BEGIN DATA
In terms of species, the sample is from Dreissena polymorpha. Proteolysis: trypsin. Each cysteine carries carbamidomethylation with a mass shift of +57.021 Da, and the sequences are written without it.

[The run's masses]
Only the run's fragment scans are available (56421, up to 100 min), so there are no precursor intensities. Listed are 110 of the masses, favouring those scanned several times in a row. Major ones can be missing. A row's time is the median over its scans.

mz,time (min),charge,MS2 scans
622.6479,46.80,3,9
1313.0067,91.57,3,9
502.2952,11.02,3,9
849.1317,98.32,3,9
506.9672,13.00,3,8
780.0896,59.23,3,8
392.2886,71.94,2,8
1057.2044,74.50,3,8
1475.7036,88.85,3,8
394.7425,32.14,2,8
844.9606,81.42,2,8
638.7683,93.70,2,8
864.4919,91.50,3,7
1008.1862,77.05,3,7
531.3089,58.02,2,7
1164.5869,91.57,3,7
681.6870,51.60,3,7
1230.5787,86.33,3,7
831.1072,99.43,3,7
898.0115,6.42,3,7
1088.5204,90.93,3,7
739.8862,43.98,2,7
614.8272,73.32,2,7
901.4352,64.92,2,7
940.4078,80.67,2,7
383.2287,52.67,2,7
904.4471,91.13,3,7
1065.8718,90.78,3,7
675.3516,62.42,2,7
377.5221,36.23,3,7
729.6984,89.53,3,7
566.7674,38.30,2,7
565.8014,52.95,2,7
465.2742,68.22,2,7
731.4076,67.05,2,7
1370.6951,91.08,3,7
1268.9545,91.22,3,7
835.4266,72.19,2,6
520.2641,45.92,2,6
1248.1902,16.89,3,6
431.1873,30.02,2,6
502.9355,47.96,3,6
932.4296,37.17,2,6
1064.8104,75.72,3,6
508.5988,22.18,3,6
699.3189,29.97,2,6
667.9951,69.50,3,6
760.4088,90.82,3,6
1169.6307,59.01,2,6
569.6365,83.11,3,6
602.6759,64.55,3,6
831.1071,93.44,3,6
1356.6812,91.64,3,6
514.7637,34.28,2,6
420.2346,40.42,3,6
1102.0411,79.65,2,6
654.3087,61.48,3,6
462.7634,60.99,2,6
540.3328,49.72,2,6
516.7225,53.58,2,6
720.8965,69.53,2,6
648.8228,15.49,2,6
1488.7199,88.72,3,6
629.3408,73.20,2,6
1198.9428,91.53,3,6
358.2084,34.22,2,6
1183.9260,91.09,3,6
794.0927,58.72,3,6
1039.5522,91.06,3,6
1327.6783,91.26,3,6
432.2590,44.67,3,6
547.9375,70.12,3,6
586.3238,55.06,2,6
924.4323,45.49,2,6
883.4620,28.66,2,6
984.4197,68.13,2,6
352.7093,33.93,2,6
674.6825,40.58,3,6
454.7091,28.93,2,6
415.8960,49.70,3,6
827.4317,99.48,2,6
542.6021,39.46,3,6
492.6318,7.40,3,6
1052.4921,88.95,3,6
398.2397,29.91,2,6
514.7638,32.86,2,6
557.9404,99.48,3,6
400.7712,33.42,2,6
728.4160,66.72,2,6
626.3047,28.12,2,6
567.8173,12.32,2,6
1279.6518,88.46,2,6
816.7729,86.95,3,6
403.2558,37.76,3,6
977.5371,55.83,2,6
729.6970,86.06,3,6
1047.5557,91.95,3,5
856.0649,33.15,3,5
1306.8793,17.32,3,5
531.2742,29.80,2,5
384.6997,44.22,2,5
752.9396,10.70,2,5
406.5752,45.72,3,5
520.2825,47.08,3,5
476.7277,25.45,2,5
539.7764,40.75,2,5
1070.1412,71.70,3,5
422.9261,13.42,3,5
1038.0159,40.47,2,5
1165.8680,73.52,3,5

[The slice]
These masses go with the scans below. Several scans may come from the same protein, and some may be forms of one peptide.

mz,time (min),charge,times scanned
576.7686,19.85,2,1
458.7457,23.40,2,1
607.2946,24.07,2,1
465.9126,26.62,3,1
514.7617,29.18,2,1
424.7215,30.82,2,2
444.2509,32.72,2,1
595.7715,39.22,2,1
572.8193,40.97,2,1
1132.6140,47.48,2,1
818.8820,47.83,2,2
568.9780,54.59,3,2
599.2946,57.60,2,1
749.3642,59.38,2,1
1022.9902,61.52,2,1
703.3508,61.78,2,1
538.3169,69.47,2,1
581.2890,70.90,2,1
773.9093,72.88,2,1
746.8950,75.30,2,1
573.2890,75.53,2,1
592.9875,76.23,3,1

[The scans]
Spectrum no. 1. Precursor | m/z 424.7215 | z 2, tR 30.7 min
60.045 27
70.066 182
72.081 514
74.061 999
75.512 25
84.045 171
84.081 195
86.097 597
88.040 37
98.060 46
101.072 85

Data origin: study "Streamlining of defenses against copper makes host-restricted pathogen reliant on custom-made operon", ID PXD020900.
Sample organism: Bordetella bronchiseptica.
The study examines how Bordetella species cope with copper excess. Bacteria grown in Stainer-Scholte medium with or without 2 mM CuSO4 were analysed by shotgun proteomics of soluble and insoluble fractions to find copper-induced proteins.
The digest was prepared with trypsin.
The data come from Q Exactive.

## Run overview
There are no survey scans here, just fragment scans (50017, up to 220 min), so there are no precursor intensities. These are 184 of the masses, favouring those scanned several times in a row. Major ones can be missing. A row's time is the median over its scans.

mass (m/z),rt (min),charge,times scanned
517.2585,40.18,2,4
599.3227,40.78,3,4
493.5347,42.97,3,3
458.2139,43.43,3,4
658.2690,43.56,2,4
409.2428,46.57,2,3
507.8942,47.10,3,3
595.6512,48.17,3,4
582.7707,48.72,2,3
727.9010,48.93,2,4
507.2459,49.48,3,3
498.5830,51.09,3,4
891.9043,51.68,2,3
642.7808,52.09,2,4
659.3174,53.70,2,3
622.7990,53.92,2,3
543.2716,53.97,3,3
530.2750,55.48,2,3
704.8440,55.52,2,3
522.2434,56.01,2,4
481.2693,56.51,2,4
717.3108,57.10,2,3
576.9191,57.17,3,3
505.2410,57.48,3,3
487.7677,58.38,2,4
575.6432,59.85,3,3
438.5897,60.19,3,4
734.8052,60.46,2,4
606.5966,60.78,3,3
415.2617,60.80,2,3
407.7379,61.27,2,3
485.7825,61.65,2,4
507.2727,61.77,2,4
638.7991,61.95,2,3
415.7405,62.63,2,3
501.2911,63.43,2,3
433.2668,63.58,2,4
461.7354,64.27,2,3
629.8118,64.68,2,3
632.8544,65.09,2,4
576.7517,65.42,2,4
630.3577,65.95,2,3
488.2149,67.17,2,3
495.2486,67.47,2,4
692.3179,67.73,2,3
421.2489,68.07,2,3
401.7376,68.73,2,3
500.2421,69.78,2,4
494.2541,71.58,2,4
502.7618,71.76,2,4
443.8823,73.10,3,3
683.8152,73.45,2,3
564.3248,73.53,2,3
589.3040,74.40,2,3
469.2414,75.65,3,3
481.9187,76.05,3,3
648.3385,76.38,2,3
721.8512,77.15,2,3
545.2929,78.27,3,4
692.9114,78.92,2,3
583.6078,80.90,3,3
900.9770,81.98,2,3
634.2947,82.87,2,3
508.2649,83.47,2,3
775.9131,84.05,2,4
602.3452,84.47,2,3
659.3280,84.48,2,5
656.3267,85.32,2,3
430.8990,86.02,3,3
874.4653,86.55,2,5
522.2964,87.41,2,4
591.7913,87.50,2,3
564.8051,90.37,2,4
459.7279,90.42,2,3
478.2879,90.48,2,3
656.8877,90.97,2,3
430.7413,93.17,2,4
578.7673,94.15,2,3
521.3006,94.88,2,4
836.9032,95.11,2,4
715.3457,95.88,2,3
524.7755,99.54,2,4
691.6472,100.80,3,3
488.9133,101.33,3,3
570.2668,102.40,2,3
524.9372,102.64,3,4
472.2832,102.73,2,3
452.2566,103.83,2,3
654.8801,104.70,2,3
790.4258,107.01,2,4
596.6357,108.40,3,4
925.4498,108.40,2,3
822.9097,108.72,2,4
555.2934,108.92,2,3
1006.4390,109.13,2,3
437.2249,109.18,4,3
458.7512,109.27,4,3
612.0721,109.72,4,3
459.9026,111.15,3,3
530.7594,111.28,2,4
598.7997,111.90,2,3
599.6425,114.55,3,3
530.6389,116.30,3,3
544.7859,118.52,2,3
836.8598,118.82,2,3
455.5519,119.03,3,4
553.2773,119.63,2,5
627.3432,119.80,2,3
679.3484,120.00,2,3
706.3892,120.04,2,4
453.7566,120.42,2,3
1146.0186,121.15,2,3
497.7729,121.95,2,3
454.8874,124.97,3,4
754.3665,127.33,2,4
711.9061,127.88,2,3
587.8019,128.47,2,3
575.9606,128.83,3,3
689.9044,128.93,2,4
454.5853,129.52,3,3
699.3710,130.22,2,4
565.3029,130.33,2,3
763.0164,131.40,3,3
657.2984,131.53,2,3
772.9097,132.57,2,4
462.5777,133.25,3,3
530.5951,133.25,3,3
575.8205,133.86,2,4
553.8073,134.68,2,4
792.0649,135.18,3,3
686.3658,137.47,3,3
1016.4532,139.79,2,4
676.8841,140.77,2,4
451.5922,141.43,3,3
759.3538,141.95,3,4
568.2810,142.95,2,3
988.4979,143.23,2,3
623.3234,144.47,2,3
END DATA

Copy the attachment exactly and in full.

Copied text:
In terms of species, the sample is from Dreissena polymorpha. Proteolysis: trypsin. Each cysteine carries carbamidomethylation with a mass shift of +57.021 Da, and the sequences are written without it.

[The run's masses]
Only the run's fragment scans are available (56421, up to 100 min), so there are no precursor intensities. Listed are 110 of the masses, favouring those scanned several times in a row. Major ones can be missing. A row's time is the median over its scans.

mz,time (min),charge,MS2 scans
622.6479,46.80,3,9
1313.0067,91.57,3,9
502.2952,11.02,3,9
849.1317,98.32,3,9
506.9672,13.00,3,8
780.0896,59.23,3,8
392.2886,71.94,2,8
1057.2044,74.50,3,8
1475.7036,88.85,3,8
394.7425,32.14,2,8
844.9606,81.42,2,8
638.7683,93.70,2,8
864.4919,91.50,3,7
1008.1862,77.05,3,7
531.3089,58.02,2,7
1164.5869,91.57,3,7
681.6870,51.60,3,7
1230.5787,86.33,3,7
831.1072,99.43,3,7
898.0115,6.42,3,7
1088.5204,90.93,3,7
739.8862,43.98,2,7
614.8272,73.32,2,7
901.4352,64.92,2,7
940.4078,80.67,2,7
383.2287,52.67,2,7
904.4471,91.13,3,7
1065.8718,90.78,3,7
675.3516,62.42,2,7
377.5221,36.23,3,7
729.6984,89.53,3,7
566.7674,38.30,2,7
565.8014,52.95,2,7
465.2742,68.22,2,7
731.4076,67.05,2,7
1370.6951,91.08,3,7
1268.9545,91.22,3,7
835.4266,72.19,2,6
520.2641,45.92,2,6
1248.1902,16.89,3,6
431.1873,30.02,2,6
502.9355,47.96,3,6
932.4296,37.17,2,6
1064.8104,75.72,3,6
508.5988,22.18,3,6
699.3189,29.97,2,6
667.9951,69.50,3,6
760.4088,90.82,3,6
1169.6307,59.01,2,6
569.6365,83.11,3,6
602.6759,64.55,3,6
831.1071,93.44,3,6
1356.6812,91.64,3,6
514.7637,34.28,2,6
420.2346,40.42,3,6
1102.0411,79.65,2,6
654.3087,61.48,3,6
462.7634,60.99,2,6
540.3328,49.72,2,6
516.7225,53.58,2,6
720.8965,69.53,2,6
648.8228,15.49,2,6
1488.7199,88.72,3,6
629.3408,73.20,2,6
1198.9428,91.53,3,6
358.2084,34.22,2,6
1183.9260,91.09,3,6
794.0927,58.72,3,6
1039.5522,91.06,3,6
1327.6783,91.26,3,6
432.2590,44.67,3,6
547.9375,70.12,3,6
586.3238,55.06,2,6
924.4323,45.49,2,6
883.4620,28.66,2,6
984.4197,68.13,2,6
352.7093,33.93,2,6
674.6825,40.58,3,6
454.7091,28.93,2,6
415.8960,49.70,3,6
827.4317,99.48,2,6
542.6021,39.46,3,6
492.6318,7.40,3,6
1052.4921,88.95,3,6
398.2397,29.91,2,6
514.7638,32.86,2,6
557.9404,99.48,3,6
400.7712,33.42,2,6
728.4160,66.72,2,6
626.3047,28.12,2,6
567.8173,12.32,2,6
1279.6518,88.46,2,6
816.7729,86.95,3,6
403.2558,37.76,3,6
977.5371,55.83,2,6
729.6970,86.06,3,6
1047.5557,91.95,3,5
856.0649,33.15,3,5
1306.8793,17.32,3,5
531.2742,29.80,2,5
384.6997,44.22,2,5
752.9396,10.70,2,5
406.5752,45.72,3,5
520.2825,47.08,3,5
476.7277,25.45,2,5
539.7764,40.75,2,5
1070.1412,71.70,3,5
422.9261,13.42,3,5
1038.0159,40.47,2,5
1165.8680,73.52,3,5

[The slice]
These masses go with the scans below. Several scans may come from the same protein, and some may be forms of one peptide.

mz,time (min),charge,times scanned
576.7686,19.85,2,1
458.7457,23.40,2,1
607.2946,24.07,2,1
465.9126,26.62,3,1
514.7617,29.18,2,1
424.7215,30.82,2,2
444.2509,32.72,2,1
595.7715,39.22,2,1
572.8193,40.97,2,1
1132.6140,47.48,2,1
818.8820,47.83,2,2
568.9780,54.59,3,2
599.2946,57.60,2,1
749.3642,59.38,2,1
1022.9902,61.52,2,1
703.3508,61.78,2,1
538.3169,69.47,2,1
581.2890,70.90,2,1
773.9093,72.88,2,1
746.8950,75.30,2,1
573.2890,75.53,2,1
592.9875,76.23,3,1

[The scans]
Spectrum no. 1. Precursor | m/z 424.7215 | z 2, tR 30.7 min
60.045 27
70.066 182
72.081 514
74.061 999
75.512 25
84.045 171
84.081 195
86.097 597
88.040 37
98.060 46
101.072 85

Data origin: study "Streamlining of defenses against copper makes host-restricted pathogen reliant on custom-made operon", ID PXD020900.
Sample organism: Bordetella bronchiseptica.
The study examines how Bordetella species cope with copper excess. Bacteria grown in Stainer-Scholte medium with or without 2 mM CuSO4 were analysed by shotgun proteomics of soluble and insoluble fractions to find copper-induced proteins.
The digest was prepared with trypsin.
The data come from Q Exactive.

## Run overview
There are no survey scans here, just fragment scans (50017, up to 220 min), so there are no precursor intensities. These are 184 of the masses, favouring those scanned several times in a row. Major ones can be missing. A row's time is the median over its scans.

mass (m/z),rt (min),charge,times scanned
517.2585,40.18,2,4
599.3227,40.78,3,4
493.5347,42.97,3,3
458.2139,43.43,3,4
658.2690,43.56,2,4
409.2428,46.57,2,3
507.8942,47.10,3,3
595.6512,48.17,3,4
582.7707,48.72,2,3
727.9010,48.93,2,4
507.2459,49.48,3,3
498.5830,51.09,3,4
891.9043,51.68,2,3
642.7808,52.09,2,4
659.3174,53.70,2,3
622.7990,53.92,2,3
543.2716,53.97,3,3
530.2750,55.48,2,3
704.8440,55.52,2,3
522.2434,56.01,2,4
481.2693,56.51,2,4
717.3108,57.10,2,3
576.9191,57.17,3,3
505.2410,57.48,3,3
487.7677,58.38,2,4
575.6432,59.85,3,3
438.5897,60.19,3,4
734.8052,60.46,2,4
606.5966,60.78,3,3
415.2617,60.80,2,3
407.7379,61.27,2,3
485.7825,61.65,2,4
507.2727,61.77,2,4
638.7991,61.95,2,3
415.7405,62.63,2,3
501.2911,63.43,2,3
433.2668,63.58,2,4
461.7354,64.27,2,3
629.8118,64.68,2,3
632.8544,65.09,2,4
576.7517,65.42,2,4
630.3577,65.95,2,3
488.2149,67.17,2,3
495.2486,67.47,2,4
692.3179,67.73,2,3
421.2489,68.07,2,3
401.7376,68.73,2,3
500.2421,69.78,2,4
494.2541,71.58,2,4
502.7618,71.76,2,4
443.8823,73.10,3,3
683.8152,73.45,2,3
564.3248,73.53,2,3
589.3040,74.40,2,3
469.2414,75.65,3,3
481.9187,76.05,3,3
648.3385,76.38,2,3
721.8512,77.15,2,3
545.2929,78.27,3,4
692.9114,78.92,2,3
583.6078,80.90,3,3
900.9770,81.98,2,3
634.2947,82.87,2,3
508.2649,83.47,2,3
775.9131,84.05,2,4
602.3452,84.47,2,3
659.3280,84.48,2,5
656.3267,85.32,2,3
430.8990,86.02,3,3
874.4653,86.55,2,5
522.2964,87.41,2,4
591.7913,87.50,2,3
564.8051,90.37,2,4
459.7279,90.42,2,3
478.2879,90.48,2,3
656.8877,90.97,2,3
430.7413,93.17,2,4
578.7673,94.15,2,3
521.3006,94.88,2,4
836.9032,95.11,2,4
715.3457,95.88,2,3
524.7755,99.54,2,4
691.6472,100.80,3,3
488.9133,101.33,3,3
570.2668,102.40,2,3
524.9372,102.64,3,4
472.2832,102.73,2,3
452.2566,103.83,2,3
654.8801,104.70,2,3
790.4258,107.01,2,4
596.6357,108.40,3,4
925.4498,108.40,2,3
822.9097,108.72,2,4
555.2934,108.92,2,3
1006.4390,109.13,2,3
437.2249,109.18,4,3
458.7512,109.27,4,3
612.0721,109.72,4,3
459.9026,111.15,3,3
530.7594,111.28,2,4
598.7997,111.90,2,3
599.6425,114.55,3,3
530.6389,116.30,3,3
544.7859,118.52,2,3
836.8598,118.82,2,3
455.5519,119.03,3,4
553.2773,119.63,2,5
627.3432,119.80,2,3
679.3484,120.00,2,3
706.3892,120.04,2,4
453.7566,120.42,2,3
1146.0186,121.15,2,3
497.7729,121.95,2,3
454.8874,124.97,3,4
754.3665,127.33,2,4
711.9061,127.88,2,3
587.8019,128.47,2,3
575.9606,128.83,3,3
689.9044,128.93,2,4
454.5853,129.52,3,3
699.3710,130.22,2,4
565.3029,130.33,2,3
763.0164,131.40,3,3
657.2984,131.53,2,3
772.9097,132.57,2,4
462.5777,133.25,3,3
530.5951,133.25,3,3
575.8205,133.86,2,4
553.8073,134.68,2,4
792.0649,135.18,3,3
686.3658,137.47,3,3
1016.4532,139.79,2,4
676.8841,140.77,2,4
451.5922,141.43,3,3
759.3538,141.95,3,4
568.2810,142.95,2,3
988.4979,143.23,2,3
623.3234,144.47,2,3